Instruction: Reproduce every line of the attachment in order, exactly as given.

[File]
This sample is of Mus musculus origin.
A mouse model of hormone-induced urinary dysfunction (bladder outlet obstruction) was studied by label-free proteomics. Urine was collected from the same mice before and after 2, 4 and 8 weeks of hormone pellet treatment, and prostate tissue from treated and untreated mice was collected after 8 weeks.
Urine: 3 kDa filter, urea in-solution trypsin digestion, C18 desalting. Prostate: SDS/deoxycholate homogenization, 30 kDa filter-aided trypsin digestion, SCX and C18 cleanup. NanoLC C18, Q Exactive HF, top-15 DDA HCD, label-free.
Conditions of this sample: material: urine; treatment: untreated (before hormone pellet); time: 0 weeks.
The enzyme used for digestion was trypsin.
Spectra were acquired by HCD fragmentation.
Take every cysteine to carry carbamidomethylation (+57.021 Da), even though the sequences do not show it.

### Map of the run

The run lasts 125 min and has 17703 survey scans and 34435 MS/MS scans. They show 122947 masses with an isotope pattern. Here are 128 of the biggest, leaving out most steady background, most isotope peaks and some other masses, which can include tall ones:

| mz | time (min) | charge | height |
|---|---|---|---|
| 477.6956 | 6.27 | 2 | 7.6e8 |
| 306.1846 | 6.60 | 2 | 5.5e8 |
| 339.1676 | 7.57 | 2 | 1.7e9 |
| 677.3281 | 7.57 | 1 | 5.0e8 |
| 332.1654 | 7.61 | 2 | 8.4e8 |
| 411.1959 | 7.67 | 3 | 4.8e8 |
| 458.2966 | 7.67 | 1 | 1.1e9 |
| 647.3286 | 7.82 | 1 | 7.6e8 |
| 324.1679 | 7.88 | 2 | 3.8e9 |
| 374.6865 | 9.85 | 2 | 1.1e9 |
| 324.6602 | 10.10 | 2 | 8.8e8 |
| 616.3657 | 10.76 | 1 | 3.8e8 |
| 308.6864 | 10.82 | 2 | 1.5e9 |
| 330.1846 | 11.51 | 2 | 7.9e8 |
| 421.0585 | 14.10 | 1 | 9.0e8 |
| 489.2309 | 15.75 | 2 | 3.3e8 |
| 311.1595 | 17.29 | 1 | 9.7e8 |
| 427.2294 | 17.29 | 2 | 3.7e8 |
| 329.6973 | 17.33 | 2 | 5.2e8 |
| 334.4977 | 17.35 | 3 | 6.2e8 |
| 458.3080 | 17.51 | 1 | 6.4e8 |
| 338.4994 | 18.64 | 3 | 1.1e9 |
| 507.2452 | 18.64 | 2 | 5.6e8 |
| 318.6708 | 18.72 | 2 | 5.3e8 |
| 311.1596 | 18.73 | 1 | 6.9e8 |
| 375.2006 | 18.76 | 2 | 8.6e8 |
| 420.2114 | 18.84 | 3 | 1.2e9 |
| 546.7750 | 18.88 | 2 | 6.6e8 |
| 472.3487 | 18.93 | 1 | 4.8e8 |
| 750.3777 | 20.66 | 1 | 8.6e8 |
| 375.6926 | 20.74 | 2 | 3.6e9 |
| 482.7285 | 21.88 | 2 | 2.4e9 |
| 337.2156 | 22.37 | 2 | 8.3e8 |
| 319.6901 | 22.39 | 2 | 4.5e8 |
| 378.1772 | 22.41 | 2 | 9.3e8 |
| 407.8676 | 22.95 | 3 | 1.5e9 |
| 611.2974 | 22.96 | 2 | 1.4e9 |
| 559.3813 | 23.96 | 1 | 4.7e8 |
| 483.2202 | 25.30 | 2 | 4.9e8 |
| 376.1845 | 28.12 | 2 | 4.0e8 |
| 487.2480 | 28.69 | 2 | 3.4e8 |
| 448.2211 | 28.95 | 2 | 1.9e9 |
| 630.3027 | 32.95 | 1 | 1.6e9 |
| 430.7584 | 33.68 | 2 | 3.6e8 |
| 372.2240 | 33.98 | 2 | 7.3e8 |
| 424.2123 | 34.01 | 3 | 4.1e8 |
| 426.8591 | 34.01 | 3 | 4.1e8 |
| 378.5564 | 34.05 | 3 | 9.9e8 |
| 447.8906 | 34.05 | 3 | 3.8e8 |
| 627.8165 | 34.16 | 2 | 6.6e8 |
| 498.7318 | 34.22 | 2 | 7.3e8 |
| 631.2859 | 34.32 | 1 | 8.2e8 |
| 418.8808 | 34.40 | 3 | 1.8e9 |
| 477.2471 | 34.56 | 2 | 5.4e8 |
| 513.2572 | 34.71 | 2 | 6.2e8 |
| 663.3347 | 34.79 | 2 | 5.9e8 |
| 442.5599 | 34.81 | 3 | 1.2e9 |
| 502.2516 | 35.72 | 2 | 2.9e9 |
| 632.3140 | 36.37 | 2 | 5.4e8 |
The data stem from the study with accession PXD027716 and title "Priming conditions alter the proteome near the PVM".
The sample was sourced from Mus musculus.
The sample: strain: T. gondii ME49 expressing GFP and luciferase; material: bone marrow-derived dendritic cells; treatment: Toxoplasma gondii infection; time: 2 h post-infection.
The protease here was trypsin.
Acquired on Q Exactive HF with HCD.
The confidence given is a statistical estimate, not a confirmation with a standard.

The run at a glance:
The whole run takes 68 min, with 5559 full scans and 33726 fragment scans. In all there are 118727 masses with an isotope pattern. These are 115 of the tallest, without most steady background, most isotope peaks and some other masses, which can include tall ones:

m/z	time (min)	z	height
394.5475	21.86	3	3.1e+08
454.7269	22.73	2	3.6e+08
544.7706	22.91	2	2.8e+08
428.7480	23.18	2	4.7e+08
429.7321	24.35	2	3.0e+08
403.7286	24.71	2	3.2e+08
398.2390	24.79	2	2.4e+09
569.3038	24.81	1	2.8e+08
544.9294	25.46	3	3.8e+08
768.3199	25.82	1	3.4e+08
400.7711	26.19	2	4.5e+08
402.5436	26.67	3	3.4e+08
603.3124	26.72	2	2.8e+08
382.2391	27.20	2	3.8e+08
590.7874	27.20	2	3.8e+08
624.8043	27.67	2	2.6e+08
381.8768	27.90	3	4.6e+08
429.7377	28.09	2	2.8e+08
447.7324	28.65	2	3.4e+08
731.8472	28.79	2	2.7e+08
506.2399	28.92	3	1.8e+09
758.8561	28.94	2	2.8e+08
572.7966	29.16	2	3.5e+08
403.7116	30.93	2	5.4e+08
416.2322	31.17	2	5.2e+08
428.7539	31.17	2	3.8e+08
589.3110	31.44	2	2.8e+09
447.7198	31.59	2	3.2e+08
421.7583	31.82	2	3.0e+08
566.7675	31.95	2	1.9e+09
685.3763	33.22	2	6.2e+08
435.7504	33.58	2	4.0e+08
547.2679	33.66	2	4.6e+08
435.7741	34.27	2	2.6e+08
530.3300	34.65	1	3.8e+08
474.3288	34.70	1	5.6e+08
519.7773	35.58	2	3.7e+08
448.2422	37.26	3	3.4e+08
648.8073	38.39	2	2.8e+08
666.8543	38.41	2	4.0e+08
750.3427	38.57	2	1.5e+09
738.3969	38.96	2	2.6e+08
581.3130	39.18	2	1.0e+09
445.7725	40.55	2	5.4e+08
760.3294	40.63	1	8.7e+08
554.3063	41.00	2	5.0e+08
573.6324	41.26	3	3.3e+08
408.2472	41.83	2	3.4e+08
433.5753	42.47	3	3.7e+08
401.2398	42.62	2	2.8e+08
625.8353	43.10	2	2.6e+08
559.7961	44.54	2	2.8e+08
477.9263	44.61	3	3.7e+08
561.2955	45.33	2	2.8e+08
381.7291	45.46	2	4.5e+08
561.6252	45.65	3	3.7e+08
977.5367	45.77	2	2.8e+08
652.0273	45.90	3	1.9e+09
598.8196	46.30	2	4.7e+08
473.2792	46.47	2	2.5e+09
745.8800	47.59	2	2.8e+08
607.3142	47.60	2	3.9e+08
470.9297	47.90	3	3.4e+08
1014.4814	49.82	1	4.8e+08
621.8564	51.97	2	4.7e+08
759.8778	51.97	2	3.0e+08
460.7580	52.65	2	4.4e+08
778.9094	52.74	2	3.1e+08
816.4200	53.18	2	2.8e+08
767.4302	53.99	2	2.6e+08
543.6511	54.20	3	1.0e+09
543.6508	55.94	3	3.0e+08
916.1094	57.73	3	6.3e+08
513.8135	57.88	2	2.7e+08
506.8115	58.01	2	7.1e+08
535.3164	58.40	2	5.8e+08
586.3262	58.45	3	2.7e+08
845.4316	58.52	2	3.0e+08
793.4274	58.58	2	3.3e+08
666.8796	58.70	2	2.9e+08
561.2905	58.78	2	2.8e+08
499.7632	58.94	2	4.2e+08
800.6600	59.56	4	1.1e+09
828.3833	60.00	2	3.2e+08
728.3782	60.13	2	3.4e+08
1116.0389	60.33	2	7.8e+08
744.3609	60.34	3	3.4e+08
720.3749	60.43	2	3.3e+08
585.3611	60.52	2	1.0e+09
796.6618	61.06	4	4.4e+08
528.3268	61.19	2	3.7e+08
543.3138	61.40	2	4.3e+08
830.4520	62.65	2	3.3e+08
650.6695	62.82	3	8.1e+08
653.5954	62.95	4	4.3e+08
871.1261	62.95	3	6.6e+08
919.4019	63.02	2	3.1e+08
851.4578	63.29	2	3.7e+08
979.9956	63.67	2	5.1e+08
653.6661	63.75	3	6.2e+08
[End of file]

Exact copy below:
This sample is of Mus musculus origin.
A mouse model of hormone-induced urinary dysfunction (bladder outlet obstruction) was studied by label-free proteomics. Urine was collected from the same mice before and after 2, 4 and 8 weeks of hormone pellet treatment, and prostate tissue from treated and untreated mice was collected after 8 weeks.
Urine: 3 kDa filter, urea in-solution trypsin digestion, C18 desalting. Prostate: SDS/deoxycholate homogenization, 30 kDa filter-aided trypsin digestion, SCX and C18 cleanup. NanoLC C18, Q Exactive HF, top-15 DDA HCD, label-free.
Conditions of this sample: material: urine; treatment: untreated (before hormone pellet); time: 0 weeks.
The enzyme used for digestion was trypsin.
Spectra were acquired by HCD fragmentation.
Take every cysteine to carry carbamidomethylation (+57.021 Da), even though the sequences do not show it.

### Map of the run

The run lasts 125 min and has 17703 survey scans and 34435 MS/MS scans. They show 122947 masses with an isotope pattern. Here are 128 of the biggest, leaving out most steady background, most isotope peaks and some other masses, which can include tall ones:

| mz | time (min) | charge | height |
|---|---|---|---|
| 477.6956 | 6.27 | 2 | 7.6e8 |
| 306.1846 | 6.60 | 2 | 5.5e8 |
| 339.1676 | 7.57 | 2 | 1.7e9 |
| 677.3281 | 7.57 | 1 | 5.0e8 |
| 332.1654 | 7.61 | 2 | 8.4e8 |
| 411.1959 | 7.67 | 3 | 4.8e8 |
| 458.2966 | 7.67 | 1 | 1.1e9 |
| 647.3286 | 7.82 | 1 | 7.6e8 |
| 324.1679 | 7.88 | 2 | 3.8e9 |
| 374.6865 | 9.85 | 2 | 1.1e9 |
| 324.6602 | 10.10 | 2 | 8.8e8 |
| 616.3657 | 10.76 | 1 | 3.8e8 |
| 308.6864 | 10.82 | 2 | 1.5e9 |
| 330.1846 | 11.51 | 2 | 7.9e8 |
| 421.0585 | 14.10 | 1 | 9.0e8 |
| 489.2309 | 15.75 | 2 | 3.3e8 |
| 311.1595 | 17.29 | 1 | 9.7e8 |
| 427.2294 | 17.29 | 2 | 3.7e8 |
| 329.6973 | 17.33 | 2 | 5.2e8 |
| 334.4977 | 17.35 | 3 | 6.2e8 |
| 458.3080 | 17.51 | 1 | 6.4e8 |
| 338.4994 | 18.64 | 3 | 1.1e9 |
| 507.2452 | 18.64 | 2 | 5.6e8 |
| 318.6708 | 18.72 | 2 | 5.3e8 |
| 311.1596 | 18.73 | 1 | 6.9e8 |
| 375.2006 | 18.76 | 2 | 8.6e8 |
| 420.2114 | 18.84 | 3 | 1.2e9 |
| 546.7750 | 18.88 | 2 | 6.6e8 |
| 472.3487 | 18.93 | 1 | 4.8e8 |
| 750.3777 | 20.66 | 1 | 8.6e8 |
| 375.6926 | 20.74 | 2 | 3.6e9 |
| 482.7285 | 21.88 | 2 | 2.4e9 |
| 337.2156 | 22.37 | 2 | 8.3e8 |
| 319.6901 | 22.39 | 2 | 4.5e8 |
| 378.1772 | 22.41 | 2 | 9.3e8 |
| 407.8676 | 22.95 | 3 | 1.5e9 |
| 611.2974 | 22.96 | 2 | 1.4e9 |
| 559.3813 | 23.96 | 1 | 4.7e8 |
| 483.2202 | 25.30 | 2 | 4.9e8 |
| 376.1845 | 28.12 | 2 | 4.0e8 |
| 487.2480 | 28.69 | 2 | 3.4e8 |
| 448.2211 | 28.95 | 2 | 1.9e9 |
| 630.3027 | 32.95 | 1 | 1.6e9 |
| 430.7584 | 33.68 | 2 | 3.6e8 |
| 372.2240 | 33.98 | 2 | 7.3e8 |
| 424.2123 | 34.01 | 3 | 4.1e8 |
| 426.8591 | 34.01 | 3 | 4.1e8 |
| 378.5564 | 34.05 | 3 | 9.9e8 |
| 447.8906 | 34.05 | 3 | 3.8e8 |
| 627.8165 | 34.16 | 2 | 6.6e8 |
| 498.7318 | 34.22 | 2 | 7.3e8 |
| 631.2859 | 34.32 | 1 | 8.2e8 |
| 418.8808 | 34.40 | 3 | 1.8e9 |
| 477.2471 | 34.56 | 2 | 5.4e8 |
| 513.2572 | 34.71 | 2 | 6.2e8 |
| 663.3347 | 34.79 | 2 | 5.9e8 |
| 442.5599 | 34.81 | 3 | 1.2e9 |
| 502.2516 | 35.72 | 2 | 2.9e9 |
| 632.3140 | 36.37 | 2 | 5.4e8 |
The data stem from the study with accession PXD027716 and title "Priming conditions alter the proteome near the PVM".
The sample was sourced from Mus musculus.
The sample: strain: T. gondii ME49 expressing GFP and luciferase; material: bone marrow-derived dendritic cells; treatment: Toxoplasma gondii infection; time: 2 h post-infection.
The protease here was trypsin.
Acquired on Q Exactive HF with HCD.
The confidence given is a statistical estimate, not a confirmation with a standard.

The run at a glance:
The whole run takes 68 min, with 5559 full scans and 33726 fragment scans. In all there are 118727 masses with an isotope pattern. These are 115 of the tallest, without most steady background, most isotope peaks and some other masses, which can include tall ones:

m/z	time (min)	z	height
394.5475	21.86	3	3.1e+08
454.7269	22.73	2	3.6e+08
544.7706	22.91	2	2.8e+08
428.7480	23.18	2	4.7e+08
429.7321	24.35	2	3.0e+08
403.7286	24.71	2	3.2e+08
398.2390	24.79	2	2.4e+09
569.3038	24.81	1	2.8e+08
544.9294	25.46	3	3.8e+08
768.3199	25.82	1	3.4e+08
400.7711	26.19	2	4.5e+08
402.5436	26.67	3	3.4e+08
603.3124	26.72	2	2.8e+08
382.2391	27.20	2	3.8e+08
590.7874	27.20	2	3.8e+08
624.8043	27.67	2	2.6e+08
381.8768	27.90	3	4.6e+08
429.7377	28.09	2	2.8e+08
447.7324	28.65	2	3.4e+08
731.8472	28.79	2	2.7e+08
506.2399	28.92	3	1.8e+09
758.8561	28.94	2	2.8e+08
572.7966	29.16	2	3.5e+08
403.7116	30.93	2	5.4e+08
416.2322	31.17	2	5.2e+08
428.7539	31.17	2	3.8e+08
589.3110	31.44	2	2.8e+09
447.7198	31.59	2	3.2e+08
421.7583	31.82	2	3.0e+08
566.7675	31.95	2	1.9e+09
685.3763	33.22	2	6.2e+08
435.7504	33.58	2	4.0e+08
547.2679	33.66	2	4.6e+08
435.7741	34.27	2	2.6e+08
530.3300	34.65	1	3.8e+08
474.3288	34.70	1	5.6e+08
519.7773	35.58	2	3.7e+08
448.2422	37.26	3	3.4e+08
648.8073	38.39	2	2.8e+08
666.8543	38.41	2	4.0e+08
750.3427	38.57	2	1.5e+09
738.3969	38.96	2	2.6e+08
581.3130	39.18	2	1.0e+09
445.7725	40.55	2	5.4e+08
760.3294	40.63	1	8.7e+08
554.3063	41.00	2	5.0e+08
573.6324	41.26	3	3.3e+08
408.2472	41.83	2	3.4e+08
433.5753	42.47	3	3.7e+08
401.2398	42.62	2	2.8e+08
625.8353	43.10	2	2.6e+08
559.7961	44.54	2	2.8e+08
477.9263	44.61	3	3.7e+08
561.2955	45.33	2	2.8e+08
381.7291	45.46	2	4.5e+08
561.6252	45.65	3	3.7e+08
977.5367	45.77	2	2.8e+08
652.0273	45.90	3	1.9e+09
598.8196	46.30	2	4.7e+08
473.2792	46.47	2	2.5e+09
745.8800	47.59	2	2.8e+08
607.3142	47.60	2	3.9e+08
470.9297	47.90	3	3.4e+08
1014.4814	49.82	1	4.8e+08
621.8564	51.97	2	4.7e+08
759.8778	51.97	2	3.0e+08
460.7580	52.65	2	4.4e+08
778.9094	52.74	2	3.1e+08
816.4200	53.18	2	2.8e+08
767.4302	53.99	2	2.6e+08
543.6511	54.20	3	1.0e+09
543.6508	55.94	3	3.0e+08
916.1094	57.73	3	6.3e+08
513.8135	57.88	2	2.7e+08
506.8115	58.01	2	7.1e+08
535.3164	58.40	2	5.8e+08
586.3262	58.45	3	2.7e+08
845.4316	58.52	2	3.0e+08
793.4274	58.58	2	3.3e+08
666.8796	58.70	2	2.9e+08
561.2905	58.78	2	2.8e+08
499.7632	58.94	2	4.2e+08
800.6600	59.56	4	1.1e+09
828.3833	60.00	2	3.2e+08
728.3782	60.13	2	3.4e+08
1116.0389	60.33	2	7.8e+08
744.3609	60.34	3	3.4e+08
720.3749	60.43	2	3.3e+08
585.3611	60.52	2	1.0e+09
796.6618	61.06	4	4.4e+08
528.3268	61.19	2	3.7e+08
543.3138	61.40	2	4.3e+08
830.4520	62.65	2	3.3e+08
650.6695	62.82	3	8.1e+08
653.5954	62.95	4	4.3e+08
871.1261	62.95	3	6.6e+08
919.4019	63.02	2	3.1e+08
851.4578	63.29	2	3.7e+08
979.9956	63.67	2	5.1e+08
653.6661	63.75	3	6.2e+08